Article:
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Archive for Friday, December 30, 2011

Railroad club plans to move historic steam engine

December 30, 2011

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— A railroad club plans to move a historic steam engine from a Pittsburg park to a nearby town to restore it.

The Joplin Globe reported that Kansas City Southern Railroad Steam Engine No. 1023 has fallen into disrepair. An estimated $150,000 is needed for sandblasting and painting, new tracks, and a concrete pad and shelter. But the city doesn't have the money available in its budget.

The Heart of the Heartlands railroad wants to move the engine to its museum complex in Carona in neighboring Cherokee County. It is less than five miles east of Big Brutus, a giant coal-mining shovel that has become a tourist attraction.

Club leader Larry Spahn says the group of railroad enthusiasts wants the 1906-built steam engine to last another 100 to 150 years.

Comments

Boston_Corbett 2 years, 11 months ago

I bet they won't wrap a chain link fence around it.

Fred Whitehead Jr. 2 years, 11 months ago

I hope that they are successful in their efforts. There are fewer and fewer people left alive that even remember what a steam engine is, although some folks still use the term "choo choo" not knowing what it means.

The Topeka Rairoad group attempted to "restore" and "operate" the ATSF 3463 Hudson in the Topeka Fairgrounds area. They quickly learned that they had bitten off a great deal more than they could ever hope to accomplish. There are many compelling reasons that steam technology was superceeded by diesel-electric technology, and those who are not familiar with this usually make hasty decisions to accomplish what they are totally unfamiliar with.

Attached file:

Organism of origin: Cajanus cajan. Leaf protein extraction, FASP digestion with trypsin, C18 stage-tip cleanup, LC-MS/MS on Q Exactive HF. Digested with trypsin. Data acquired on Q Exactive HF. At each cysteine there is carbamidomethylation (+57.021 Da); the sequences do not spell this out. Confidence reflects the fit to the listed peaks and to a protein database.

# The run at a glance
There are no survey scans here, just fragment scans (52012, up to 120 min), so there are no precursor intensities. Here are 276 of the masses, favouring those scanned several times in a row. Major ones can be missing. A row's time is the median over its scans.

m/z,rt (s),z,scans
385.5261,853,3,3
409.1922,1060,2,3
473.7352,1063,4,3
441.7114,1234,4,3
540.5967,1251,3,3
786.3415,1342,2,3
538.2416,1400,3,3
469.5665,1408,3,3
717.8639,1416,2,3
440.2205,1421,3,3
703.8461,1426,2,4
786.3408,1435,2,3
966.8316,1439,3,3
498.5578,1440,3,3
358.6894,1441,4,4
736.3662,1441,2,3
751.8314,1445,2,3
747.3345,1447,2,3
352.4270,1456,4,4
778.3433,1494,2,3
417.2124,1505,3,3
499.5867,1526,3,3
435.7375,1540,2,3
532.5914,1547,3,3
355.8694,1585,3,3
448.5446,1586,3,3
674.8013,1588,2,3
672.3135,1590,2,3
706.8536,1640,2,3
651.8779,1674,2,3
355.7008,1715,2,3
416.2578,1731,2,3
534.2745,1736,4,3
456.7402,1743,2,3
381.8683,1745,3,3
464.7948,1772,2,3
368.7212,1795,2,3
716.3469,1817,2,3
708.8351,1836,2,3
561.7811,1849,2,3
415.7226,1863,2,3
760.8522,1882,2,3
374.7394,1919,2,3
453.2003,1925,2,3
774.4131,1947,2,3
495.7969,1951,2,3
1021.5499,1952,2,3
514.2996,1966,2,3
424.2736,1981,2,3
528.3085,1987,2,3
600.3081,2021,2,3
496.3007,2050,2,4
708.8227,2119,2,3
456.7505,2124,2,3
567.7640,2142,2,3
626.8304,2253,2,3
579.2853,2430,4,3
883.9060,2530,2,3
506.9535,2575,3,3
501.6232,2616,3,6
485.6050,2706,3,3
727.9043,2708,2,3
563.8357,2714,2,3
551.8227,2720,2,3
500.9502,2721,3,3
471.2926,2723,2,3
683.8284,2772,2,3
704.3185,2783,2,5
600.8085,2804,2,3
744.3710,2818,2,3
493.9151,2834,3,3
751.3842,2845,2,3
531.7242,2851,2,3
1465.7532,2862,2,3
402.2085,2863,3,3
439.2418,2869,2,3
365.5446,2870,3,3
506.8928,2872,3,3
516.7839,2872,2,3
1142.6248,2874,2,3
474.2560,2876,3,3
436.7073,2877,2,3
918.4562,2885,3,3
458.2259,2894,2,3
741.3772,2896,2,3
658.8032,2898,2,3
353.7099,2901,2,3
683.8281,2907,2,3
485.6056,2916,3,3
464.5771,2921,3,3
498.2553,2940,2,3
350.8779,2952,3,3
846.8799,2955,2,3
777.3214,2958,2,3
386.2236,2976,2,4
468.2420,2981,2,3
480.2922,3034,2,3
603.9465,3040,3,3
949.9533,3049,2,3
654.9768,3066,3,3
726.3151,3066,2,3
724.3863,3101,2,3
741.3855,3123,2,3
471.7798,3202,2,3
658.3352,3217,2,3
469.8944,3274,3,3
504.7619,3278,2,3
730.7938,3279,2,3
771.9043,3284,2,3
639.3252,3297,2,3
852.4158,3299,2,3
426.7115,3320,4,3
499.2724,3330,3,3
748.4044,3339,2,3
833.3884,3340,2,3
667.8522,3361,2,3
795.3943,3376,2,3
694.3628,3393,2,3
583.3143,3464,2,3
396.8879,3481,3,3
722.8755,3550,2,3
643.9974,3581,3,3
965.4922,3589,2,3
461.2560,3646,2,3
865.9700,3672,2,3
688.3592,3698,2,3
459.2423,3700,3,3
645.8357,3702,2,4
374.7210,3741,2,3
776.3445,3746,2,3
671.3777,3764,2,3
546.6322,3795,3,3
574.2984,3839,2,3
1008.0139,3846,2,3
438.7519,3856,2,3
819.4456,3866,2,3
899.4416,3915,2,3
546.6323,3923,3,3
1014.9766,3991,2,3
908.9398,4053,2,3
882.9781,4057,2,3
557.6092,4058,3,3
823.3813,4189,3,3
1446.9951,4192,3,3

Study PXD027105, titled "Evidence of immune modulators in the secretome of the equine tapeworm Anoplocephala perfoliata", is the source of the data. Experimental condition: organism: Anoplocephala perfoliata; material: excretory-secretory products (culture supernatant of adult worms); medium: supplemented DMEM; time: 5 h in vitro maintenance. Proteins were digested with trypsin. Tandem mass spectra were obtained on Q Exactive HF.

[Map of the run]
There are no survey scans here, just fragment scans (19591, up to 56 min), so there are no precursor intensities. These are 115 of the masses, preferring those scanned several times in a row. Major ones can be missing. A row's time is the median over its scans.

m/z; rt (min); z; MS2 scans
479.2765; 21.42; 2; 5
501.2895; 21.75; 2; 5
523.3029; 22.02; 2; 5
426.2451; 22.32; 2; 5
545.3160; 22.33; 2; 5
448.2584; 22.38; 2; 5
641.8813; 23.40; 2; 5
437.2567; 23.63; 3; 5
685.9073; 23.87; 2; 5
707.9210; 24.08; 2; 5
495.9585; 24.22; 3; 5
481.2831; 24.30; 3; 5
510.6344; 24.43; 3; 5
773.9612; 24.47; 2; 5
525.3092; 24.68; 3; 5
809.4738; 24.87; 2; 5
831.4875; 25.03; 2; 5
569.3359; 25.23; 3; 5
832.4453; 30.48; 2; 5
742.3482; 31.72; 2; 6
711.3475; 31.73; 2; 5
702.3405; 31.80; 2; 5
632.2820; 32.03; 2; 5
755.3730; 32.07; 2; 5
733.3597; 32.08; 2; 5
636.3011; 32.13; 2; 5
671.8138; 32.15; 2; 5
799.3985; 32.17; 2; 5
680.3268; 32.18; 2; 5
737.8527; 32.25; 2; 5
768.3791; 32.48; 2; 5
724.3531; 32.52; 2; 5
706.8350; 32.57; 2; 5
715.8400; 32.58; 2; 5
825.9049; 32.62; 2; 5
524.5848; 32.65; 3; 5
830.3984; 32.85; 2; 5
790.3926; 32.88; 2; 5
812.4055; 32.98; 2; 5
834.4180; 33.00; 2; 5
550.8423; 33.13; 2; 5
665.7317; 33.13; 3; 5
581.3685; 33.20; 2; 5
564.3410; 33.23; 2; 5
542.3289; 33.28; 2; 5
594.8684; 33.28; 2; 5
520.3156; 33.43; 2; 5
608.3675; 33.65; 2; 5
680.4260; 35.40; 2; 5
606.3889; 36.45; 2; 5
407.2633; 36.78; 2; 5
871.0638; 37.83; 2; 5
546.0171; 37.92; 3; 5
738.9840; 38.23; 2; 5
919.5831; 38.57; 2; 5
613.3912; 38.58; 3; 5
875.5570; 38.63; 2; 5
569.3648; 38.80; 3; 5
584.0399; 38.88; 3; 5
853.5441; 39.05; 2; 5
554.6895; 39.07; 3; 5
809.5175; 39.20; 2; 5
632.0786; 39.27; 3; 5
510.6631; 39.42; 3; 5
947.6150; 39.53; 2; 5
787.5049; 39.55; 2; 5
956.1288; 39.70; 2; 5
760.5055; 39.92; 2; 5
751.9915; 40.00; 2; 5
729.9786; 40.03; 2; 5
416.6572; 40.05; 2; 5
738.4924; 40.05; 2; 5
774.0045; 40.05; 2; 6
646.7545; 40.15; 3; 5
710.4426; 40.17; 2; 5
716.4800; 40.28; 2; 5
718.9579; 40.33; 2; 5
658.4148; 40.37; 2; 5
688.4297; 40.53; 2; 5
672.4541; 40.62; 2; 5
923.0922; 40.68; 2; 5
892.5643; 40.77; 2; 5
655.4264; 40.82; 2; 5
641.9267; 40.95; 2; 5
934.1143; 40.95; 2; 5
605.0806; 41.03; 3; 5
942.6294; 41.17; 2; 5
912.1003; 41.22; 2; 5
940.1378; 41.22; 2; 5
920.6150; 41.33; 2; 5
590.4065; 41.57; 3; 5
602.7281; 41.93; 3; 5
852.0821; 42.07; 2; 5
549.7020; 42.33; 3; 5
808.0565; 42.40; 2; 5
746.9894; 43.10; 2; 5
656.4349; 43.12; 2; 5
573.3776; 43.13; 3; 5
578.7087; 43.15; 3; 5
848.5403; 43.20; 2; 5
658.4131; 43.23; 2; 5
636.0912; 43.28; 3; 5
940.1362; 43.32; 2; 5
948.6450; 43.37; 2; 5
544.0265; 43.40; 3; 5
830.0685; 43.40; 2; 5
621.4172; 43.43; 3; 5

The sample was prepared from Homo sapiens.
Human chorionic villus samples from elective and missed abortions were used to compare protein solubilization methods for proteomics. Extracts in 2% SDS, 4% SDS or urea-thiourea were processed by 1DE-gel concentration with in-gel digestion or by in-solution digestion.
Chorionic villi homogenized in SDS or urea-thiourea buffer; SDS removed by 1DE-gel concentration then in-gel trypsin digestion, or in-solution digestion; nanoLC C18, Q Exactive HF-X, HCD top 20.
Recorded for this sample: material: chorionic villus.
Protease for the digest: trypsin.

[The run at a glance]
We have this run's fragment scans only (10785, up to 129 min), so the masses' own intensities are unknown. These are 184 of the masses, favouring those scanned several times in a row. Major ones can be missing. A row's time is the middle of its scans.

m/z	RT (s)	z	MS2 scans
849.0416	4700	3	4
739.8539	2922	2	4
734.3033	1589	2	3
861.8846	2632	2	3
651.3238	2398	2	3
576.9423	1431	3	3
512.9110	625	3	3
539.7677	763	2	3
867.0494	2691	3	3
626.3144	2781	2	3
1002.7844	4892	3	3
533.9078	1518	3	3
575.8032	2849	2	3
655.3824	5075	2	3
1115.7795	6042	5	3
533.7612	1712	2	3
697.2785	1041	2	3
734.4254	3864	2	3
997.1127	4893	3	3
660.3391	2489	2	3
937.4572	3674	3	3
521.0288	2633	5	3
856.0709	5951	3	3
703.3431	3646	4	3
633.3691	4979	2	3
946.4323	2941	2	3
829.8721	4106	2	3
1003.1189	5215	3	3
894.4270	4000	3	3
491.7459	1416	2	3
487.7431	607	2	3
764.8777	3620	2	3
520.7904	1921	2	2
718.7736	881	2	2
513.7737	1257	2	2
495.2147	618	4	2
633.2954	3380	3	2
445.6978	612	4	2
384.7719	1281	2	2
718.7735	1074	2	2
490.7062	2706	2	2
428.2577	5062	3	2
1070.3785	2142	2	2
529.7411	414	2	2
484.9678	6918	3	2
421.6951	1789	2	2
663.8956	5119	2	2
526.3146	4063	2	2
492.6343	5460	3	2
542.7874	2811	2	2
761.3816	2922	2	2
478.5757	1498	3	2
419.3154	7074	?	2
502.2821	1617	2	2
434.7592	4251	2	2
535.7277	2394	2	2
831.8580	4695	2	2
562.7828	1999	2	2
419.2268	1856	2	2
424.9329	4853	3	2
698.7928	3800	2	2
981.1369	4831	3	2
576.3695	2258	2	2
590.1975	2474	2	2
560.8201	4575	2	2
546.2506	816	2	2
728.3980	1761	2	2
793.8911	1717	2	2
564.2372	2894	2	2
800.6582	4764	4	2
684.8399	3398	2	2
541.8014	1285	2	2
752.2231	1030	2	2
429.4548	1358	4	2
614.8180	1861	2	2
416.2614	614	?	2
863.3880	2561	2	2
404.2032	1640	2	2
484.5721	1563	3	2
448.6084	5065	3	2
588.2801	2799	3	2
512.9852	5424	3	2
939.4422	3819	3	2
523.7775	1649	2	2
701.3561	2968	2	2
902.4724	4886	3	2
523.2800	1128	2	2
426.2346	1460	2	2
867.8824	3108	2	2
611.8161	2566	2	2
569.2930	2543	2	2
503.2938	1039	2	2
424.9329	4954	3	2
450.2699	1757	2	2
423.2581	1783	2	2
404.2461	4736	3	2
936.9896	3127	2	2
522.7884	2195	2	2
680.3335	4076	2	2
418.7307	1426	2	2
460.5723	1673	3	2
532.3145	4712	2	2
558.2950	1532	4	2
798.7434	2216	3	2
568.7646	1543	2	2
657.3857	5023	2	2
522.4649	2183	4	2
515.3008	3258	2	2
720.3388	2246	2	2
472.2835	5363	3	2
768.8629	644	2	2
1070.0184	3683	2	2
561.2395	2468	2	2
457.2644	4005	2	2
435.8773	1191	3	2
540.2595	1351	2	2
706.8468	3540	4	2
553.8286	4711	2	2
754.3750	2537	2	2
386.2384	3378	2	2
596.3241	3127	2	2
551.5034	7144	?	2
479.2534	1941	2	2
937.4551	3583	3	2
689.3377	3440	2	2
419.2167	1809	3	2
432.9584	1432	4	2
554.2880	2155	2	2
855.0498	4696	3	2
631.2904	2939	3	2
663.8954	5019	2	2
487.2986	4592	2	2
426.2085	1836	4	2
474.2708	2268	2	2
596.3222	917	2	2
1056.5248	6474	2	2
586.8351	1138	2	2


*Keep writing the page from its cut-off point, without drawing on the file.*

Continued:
I hopw they manage to preserve this engine, most of them were scrapped back in an era when "newer and better" meant destroying all the "older", like Pennsylvania Station in New York City and every single one of the New York Central's fameous 4-6-4 Hudson locomotives. Even the most fameous ship of World War II, the USS Enterprise was scrapped before any sense of historical preservation was created. I wish them the best of luck.

Write2Know 2 years, 11 months ago

I'm really curious about how they would move something like that. Would they connect tracks to a nearby track and basically tow it down the track? Maybe they would dismantle large parts of it and truck it off. I'd be interested if anyone knows.

riverdrifter 2 years, 11 months ago

http://hulcher.com/

A rail move would be the preferred, for sure. Barring that, probably this outfit. Their stock answer is "Yes, we can do that."

John Hamm 2 years, 11 months ago

Maybe they'd like to have Lawrence's and they'd display it without a fence keeping people away from it. This city sometimes.................... Ah what the hey city hall is worthless.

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